>>>>> We also assume that if you get an incoming transfer you can create an
>>>>> outgoing transfer with the same condition. The abstraction we made means
>>>>> that conditions and fulfillments are already carried in the lower levels.
>>>>>
>>>>
>>>> That is a bad assumption that comes from the broken layering. What if
>>>> my outgoing link doesn't support conditional transfers? So now where do I
>>>> put the condition?
>>>>
>>>>>
>>>>>
>>>>> We could have assumed that no ledgers ever support conditional
>>>>> transfers, and said the only thing ILP gets from lower levels is the
>>>>> ability to send a transfer. But if we want to support the case where any of
>>>>> them do, we have to keep the conditions and fulfillments in the layer where
>>>>> they're actually used.
>>>>>
>>>>
>>>> I don't follow that logic at all. If we want to support the case where
>>>> any of them do then we must ensure the condition and expiry are always
>>>> carried in a consistent place at the internetworking layer so that if they
>>>> do want to use them they know where to find them.
>>>>
>>>>
>>>>>
>>>>> On Tue, Aug 15, 2017 at 12:04 PM, Adrian Hope-Bailie <
>>>>> adrian@hopebailie.com> wrote:
>>>>>
>>>>>>
>>>>>>
>>>>>> On 14 August 2017 at 22:03, Evan Schwartz <evan@ripple.com> wrote:
>>>>>>
>>>>>>> I think this thread is going to get extremely unwieldy but here goes:
>>>>>>>
>>>>>>> > - All interledger layer messages should be ILP packets (including
>>>>>>> fulfillments) and be capable of carrying higher layer protocol payloads.
>>>>>>>
>>>>>>> Interledger has higher requirements than ILP for the lowest layer,
>>>>>>> specifically because we are carrying money and not just data. One of the
>>>>>>> requirements is being able to transmit a 32-byte fulfillment back along the
>>>>>>> same path that carried the payment originally. If we expect this of the
>>>>>>> lower layer, I don't see a point in putting the fulfillment into an ILP
>>>>>>> packet and transmitting it as Interledger data along the same path. All
>>>>>>> ledger-layer protocols will need to interpret the fulfillment passed in
>>>>>>> their protocol, not the one passed through the Interledger layer.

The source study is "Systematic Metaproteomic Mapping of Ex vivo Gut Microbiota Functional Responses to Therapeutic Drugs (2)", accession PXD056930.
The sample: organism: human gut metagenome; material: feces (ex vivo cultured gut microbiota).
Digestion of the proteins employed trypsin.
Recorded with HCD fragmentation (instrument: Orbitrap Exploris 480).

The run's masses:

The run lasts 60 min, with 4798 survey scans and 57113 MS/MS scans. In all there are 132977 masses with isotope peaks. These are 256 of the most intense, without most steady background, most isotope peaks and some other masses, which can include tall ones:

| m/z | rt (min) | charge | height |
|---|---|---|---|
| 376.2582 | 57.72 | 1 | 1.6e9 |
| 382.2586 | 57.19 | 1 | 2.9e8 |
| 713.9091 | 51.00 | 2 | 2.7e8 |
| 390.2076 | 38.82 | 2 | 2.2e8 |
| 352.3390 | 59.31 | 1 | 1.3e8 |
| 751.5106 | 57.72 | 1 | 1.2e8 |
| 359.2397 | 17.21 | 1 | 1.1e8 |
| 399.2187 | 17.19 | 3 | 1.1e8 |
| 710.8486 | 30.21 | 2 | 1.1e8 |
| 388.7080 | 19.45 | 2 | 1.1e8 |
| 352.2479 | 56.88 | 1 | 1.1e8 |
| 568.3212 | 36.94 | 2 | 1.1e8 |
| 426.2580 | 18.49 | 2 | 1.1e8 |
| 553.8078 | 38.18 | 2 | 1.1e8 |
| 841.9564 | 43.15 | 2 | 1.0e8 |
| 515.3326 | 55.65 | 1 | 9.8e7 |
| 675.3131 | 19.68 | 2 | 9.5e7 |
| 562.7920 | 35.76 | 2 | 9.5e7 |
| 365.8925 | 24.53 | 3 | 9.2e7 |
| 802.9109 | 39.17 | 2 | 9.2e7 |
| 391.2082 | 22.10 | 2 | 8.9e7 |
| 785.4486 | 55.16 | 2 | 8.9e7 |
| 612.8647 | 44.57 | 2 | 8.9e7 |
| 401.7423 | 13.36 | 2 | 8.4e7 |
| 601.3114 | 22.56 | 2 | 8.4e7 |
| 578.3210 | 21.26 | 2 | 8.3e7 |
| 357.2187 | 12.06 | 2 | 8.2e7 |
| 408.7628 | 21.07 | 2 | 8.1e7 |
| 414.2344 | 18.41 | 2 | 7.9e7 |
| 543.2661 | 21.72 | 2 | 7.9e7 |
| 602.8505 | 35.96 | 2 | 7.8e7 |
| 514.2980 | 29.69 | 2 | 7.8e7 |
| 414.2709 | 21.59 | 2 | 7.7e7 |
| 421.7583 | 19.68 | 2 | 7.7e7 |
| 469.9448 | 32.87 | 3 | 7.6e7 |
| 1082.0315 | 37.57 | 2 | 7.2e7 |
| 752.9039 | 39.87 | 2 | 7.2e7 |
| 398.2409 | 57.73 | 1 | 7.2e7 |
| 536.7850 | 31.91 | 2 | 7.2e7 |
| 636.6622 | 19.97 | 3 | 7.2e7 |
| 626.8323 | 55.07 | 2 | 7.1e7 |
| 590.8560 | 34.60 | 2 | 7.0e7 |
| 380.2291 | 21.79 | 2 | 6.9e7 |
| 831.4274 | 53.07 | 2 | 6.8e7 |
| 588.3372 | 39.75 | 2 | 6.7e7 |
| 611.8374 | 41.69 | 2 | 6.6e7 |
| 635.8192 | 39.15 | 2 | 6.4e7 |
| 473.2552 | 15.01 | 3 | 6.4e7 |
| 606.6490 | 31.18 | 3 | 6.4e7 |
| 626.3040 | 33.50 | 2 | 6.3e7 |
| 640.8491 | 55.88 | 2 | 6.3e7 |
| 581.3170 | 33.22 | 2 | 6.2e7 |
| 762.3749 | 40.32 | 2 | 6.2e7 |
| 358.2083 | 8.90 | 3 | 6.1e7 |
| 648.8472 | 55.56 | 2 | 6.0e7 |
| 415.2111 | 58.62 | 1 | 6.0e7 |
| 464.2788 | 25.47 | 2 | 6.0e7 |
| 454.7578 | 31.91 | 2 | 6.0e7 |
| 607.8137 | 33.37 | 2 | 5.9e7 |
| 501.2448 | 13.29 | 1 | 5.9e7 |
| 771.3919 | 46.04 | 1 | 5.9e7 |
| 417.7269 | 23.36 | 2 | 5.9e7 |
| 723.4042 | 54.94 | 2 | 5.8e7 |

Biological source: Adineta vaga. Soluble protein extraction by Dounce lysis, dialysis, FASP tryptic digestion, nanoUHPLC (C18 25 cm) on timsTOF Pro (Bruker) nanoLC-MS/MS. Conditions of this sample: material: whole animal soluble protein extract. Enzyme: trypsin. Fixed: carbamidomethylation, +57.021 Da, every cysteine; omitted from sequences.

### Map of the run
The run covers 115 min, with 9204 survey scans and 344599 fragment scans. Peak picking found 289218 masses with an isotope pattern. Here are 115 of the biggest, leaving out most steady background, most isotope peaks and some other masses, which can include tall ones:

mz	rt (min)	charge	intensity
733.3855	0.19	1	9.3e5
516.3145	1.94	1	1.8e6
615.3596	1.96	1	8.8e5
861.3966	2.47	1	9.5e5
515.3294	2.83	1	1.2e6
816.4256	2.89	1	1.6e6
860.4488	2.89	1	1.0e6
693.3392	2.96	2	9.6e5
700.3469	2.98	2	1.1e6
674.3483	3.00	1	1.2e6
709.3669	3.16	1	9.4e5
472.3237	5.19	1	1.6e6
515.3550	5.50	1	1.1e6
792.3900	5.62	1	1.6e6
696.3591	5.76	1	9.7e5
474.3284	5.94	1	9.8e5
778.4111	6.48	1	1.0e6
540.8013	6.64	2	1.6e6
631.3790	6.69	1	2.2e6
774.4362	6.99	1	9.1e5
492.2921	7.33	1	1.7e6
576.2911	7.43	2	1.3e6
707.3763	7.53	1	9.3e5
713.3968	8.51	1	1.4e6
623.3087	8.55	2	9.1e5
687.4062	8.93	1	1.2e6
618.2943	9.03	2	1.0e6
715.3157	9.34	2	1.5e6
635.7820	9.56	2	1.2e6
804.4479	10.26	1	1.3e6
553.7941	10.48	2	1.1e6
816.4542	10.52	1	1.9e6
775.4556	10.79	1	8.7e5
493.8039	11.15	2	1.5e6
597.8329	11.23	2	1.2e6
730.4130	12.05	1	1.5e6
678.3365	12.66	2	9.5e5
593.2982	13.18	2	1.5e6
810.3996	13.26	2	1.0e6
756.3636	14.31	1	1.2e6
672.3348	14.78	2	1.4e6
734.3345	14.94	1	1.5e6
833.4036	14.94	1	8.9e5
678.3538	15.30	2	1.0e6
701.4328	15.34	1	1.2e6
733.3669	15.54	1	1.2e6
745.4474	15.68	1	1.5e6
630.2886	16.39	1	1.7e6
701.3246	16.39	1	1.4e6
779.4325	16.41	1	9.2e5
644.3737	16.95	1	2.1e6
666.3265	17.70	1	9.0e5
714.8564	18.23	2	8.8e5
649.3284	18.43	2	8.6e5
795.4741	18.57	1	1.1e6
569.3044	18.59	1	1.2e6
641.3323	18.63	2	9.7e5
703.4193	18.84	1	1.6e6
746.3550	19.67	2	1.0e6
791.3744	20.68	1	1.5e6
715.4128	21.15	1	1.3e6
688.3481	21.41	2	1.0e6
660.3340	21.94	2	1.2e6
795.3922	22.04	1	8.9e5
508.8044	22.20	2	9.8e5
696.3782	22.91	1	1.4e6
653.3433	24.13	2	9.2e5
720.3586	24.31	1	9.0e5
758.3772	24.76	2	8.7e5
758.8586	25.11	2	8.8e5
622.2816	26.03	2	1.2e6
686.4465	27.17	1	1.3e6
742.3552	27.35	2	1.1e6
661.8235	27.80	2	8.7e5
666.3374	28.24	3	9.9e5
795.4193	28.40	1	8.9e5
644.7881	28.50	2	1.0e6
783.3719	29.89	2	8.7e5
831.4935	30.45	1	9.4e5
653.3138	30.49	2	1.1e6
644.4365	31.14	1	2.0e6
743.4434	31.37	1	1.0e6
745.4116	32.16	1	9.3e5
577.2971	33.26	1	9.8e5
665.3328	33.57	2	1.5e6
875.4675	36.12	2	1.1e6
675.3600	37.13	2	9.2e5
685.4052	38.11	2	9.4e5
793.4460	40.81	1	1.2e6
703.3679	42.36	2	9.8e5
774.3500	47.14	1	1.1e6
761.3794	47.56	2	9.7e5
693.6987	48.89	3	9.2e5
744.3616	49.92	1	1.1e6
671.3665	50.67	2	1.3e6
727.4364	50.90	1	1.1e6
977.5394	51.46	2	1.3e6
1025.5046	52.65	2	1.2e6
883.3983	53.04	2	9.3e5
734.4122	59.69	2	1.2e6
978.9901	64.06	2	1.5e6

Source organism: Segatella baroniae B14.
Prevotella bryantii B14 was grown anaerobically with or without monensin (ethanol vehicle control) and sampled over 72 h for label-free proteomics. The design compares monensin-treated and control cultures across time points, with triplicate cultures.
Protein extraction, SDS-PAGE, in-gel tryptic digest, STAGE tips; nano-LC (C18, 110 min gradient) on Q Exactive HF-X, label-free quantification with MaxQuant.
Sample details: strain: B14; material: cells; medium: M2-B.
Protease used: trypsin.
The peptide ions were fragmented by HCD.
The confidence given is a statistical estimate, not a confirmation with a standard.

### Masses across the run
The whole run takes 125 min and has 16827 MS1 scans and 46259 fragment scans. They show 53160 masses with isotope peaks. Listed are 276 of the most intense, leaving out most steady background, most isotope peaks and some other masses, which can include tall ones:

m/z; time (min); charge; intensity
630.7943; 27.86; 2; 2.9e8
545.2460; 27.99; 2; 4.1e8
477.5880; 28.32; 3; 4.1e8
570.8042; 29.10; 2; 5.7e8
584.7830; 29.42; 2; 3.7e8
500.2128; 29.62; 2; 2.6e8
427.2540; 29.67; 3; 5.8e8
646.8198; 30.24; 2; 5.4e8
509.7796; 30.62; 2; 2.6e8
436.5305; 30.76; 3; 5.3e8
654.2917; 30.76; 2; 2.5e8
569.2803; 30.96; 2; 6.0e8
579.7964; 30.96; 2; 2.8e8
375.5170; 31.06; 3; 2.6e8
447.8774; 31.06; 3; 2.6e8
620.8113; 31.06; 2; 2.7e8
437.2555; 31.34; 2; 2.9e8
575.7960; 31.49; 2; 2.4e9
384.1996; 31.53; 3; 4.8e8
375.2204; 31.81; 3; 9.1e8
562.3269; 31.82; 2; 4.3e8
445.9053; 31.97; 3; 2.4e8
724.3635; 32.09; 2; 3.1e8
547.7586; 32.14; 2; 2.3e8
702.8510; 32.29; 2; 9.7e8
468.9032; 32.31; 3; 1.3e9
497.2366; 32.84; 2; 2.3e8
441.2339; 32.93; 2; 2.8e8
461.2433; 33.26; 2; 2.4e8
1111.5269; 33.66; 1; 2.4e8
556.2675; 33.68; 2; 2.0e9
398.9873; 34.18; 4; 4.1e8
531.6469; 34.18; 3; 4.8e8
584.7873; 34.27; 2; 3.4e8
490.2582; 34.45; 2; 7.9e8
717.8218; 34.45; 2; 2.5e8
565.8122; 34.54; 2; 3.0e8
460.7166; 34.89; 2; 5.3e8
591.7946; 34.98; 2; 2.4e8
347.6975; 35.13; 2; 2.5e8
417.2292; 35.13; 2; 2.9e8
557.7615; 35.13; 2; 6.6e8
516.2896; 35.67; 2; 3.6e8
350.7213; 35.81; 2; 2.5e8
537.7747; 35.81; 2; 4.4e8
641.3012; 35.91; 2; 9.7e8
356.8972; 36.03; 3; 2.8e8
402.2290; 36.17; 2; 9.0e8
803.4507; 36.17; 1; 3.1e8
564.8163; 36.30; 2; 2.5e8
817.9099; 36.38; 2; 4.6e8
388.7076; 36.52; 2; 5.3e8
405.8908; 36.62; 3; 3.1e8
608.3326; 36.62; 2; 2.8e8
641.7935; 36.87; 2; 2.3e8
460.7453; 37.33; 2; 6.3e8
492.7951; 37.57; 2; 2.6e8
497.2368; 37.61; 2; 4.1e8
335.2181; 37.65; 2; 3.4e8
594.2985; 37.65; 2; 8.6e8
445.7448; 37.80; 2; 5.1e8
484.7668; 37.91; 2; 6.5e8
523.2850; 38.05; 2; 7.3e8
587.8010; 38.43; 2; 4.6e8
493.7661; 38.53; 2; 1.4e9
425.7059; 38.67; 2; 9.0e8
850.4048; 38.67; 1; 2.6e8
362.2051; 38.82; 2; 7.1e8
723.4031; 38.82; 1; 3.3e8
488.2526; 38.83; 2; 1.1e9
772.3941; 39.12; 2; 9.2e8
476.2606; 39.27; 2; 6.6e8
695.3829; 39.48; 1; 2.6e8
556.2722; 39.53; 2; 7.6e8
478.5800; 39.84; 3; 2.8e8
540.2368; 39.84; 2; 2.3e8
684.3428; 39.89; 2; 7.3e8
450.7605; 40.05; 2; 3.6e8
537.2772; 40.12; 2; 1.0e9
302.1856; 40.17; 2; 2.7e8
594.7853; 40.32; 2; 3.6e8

>>>>>>>
>>>>>>
>>>>>> This is not correct. There is no requirement on ledger layer
>>>>>> protocols to transmit or understand the fulfillment. You are looking at
>>>>>> this through the lens of existing implementations from the bottom up
>>>>>> instead of starting at the interledger layer.
>>>>>>
>>>>>> The primary function of the condition and fulfillment is as a signed
>>>>>> end-to-end receipt. If the sender agrees a condition with a receiver and
>>>>>> then gets back the valid fulfillment they don't care what happened in the
>>>>>> middle. The receiver has signed a receipt saying they have their money.
>>>>>>
>>>>>> The value of using a standard for the receipt and signature is that
>>>>>> each transfer along the way CAN re-use it. One the one hand you can have a
>>>>>> transfer between two peers that have zero trust and the ledger they use
>>>>>> supports conditional payments completely. On the other extreme you can have
>>>>>> two peers that have a full trust and ignore the condition and fulfillment
>>>>>> completely.
>>>>>>
>>>>>> The ledger layer protocols carry ILP packets. Payment requests and
>>>>>> either fulfillment or error responses. If a ledger layer protocol wants to
>>>>>> use the condition and fulfillment for their own operations they can extract
>>>>>> these from the ILP packets and use them.
>>>>>>
>>>>>>
>>>>>>> > - While it may make sense to split the interledger payment and
>>>>>>> interledger quoting protocols into new higher level protocols that seems
>>>>>>> like an unnecessary abstraction. Instead the packet definitions should just
>>>>>>> have some consistency and probably a common base/header.
>>>>>>>
>>>>>>> The current protocols effectively have this header but it isn't
>>>>>>> separated out. There are two fields in the request header: type and
>>>>>>> destination address. There is one field in the response header: type. I
>>>>>>> don't think it makes that much of a big difference to separate these fields
>>>>>>> if all of the fields in that packet need to be interpreted together (for
>>>>>>> example, you can't understand a quote request if you strip off the
>>>>>>> destination address).
>>>>>>>
>>>>>>
>>>>>> I agree that we don't HAVE to explicitly separate them out but I
>>>>>> think ti would make it clearer how the stack is architected if there was a
>>>>>> header that was consistent across all packets. Currently the only thing
>>>>>> that is consitent across all ILP packets is that they are defined int he
>>>>>> same file.
>>>>>>
>>>>>>
>>>>>>>
>>>>>>> > - We should define two base ILP packet types: request and
>>>>>>> response.
>>>>>>>
>>>>>>> Unless this adds some substantive benefit or new fields I don't
>>>>>>> think it's worth breaking all of the formats we have just to rearrange
>>>>>>> things.
>>>>>>>
>>>>>>
>>>>>> The goal of this exercise is to tease out the best design and ignore
>>>>>> the cost of change until we can compare the results with the current design.
>>>>>>
>>>>>>
>>>>>>>
>>>>>>> > - ILP is not about ledgers, it is about trustlines between
>>>>>>> nodes/hosts.
>>>>>>>
>>>>>>> A ledger is any system that tracks accounts and balances. When you
>>>>>>> use a trustline all of your messages still need to go through an accounting
>>>>>>> system (such as the plugin in the JS implementation) and then on to the
>>>>>>> other program logic.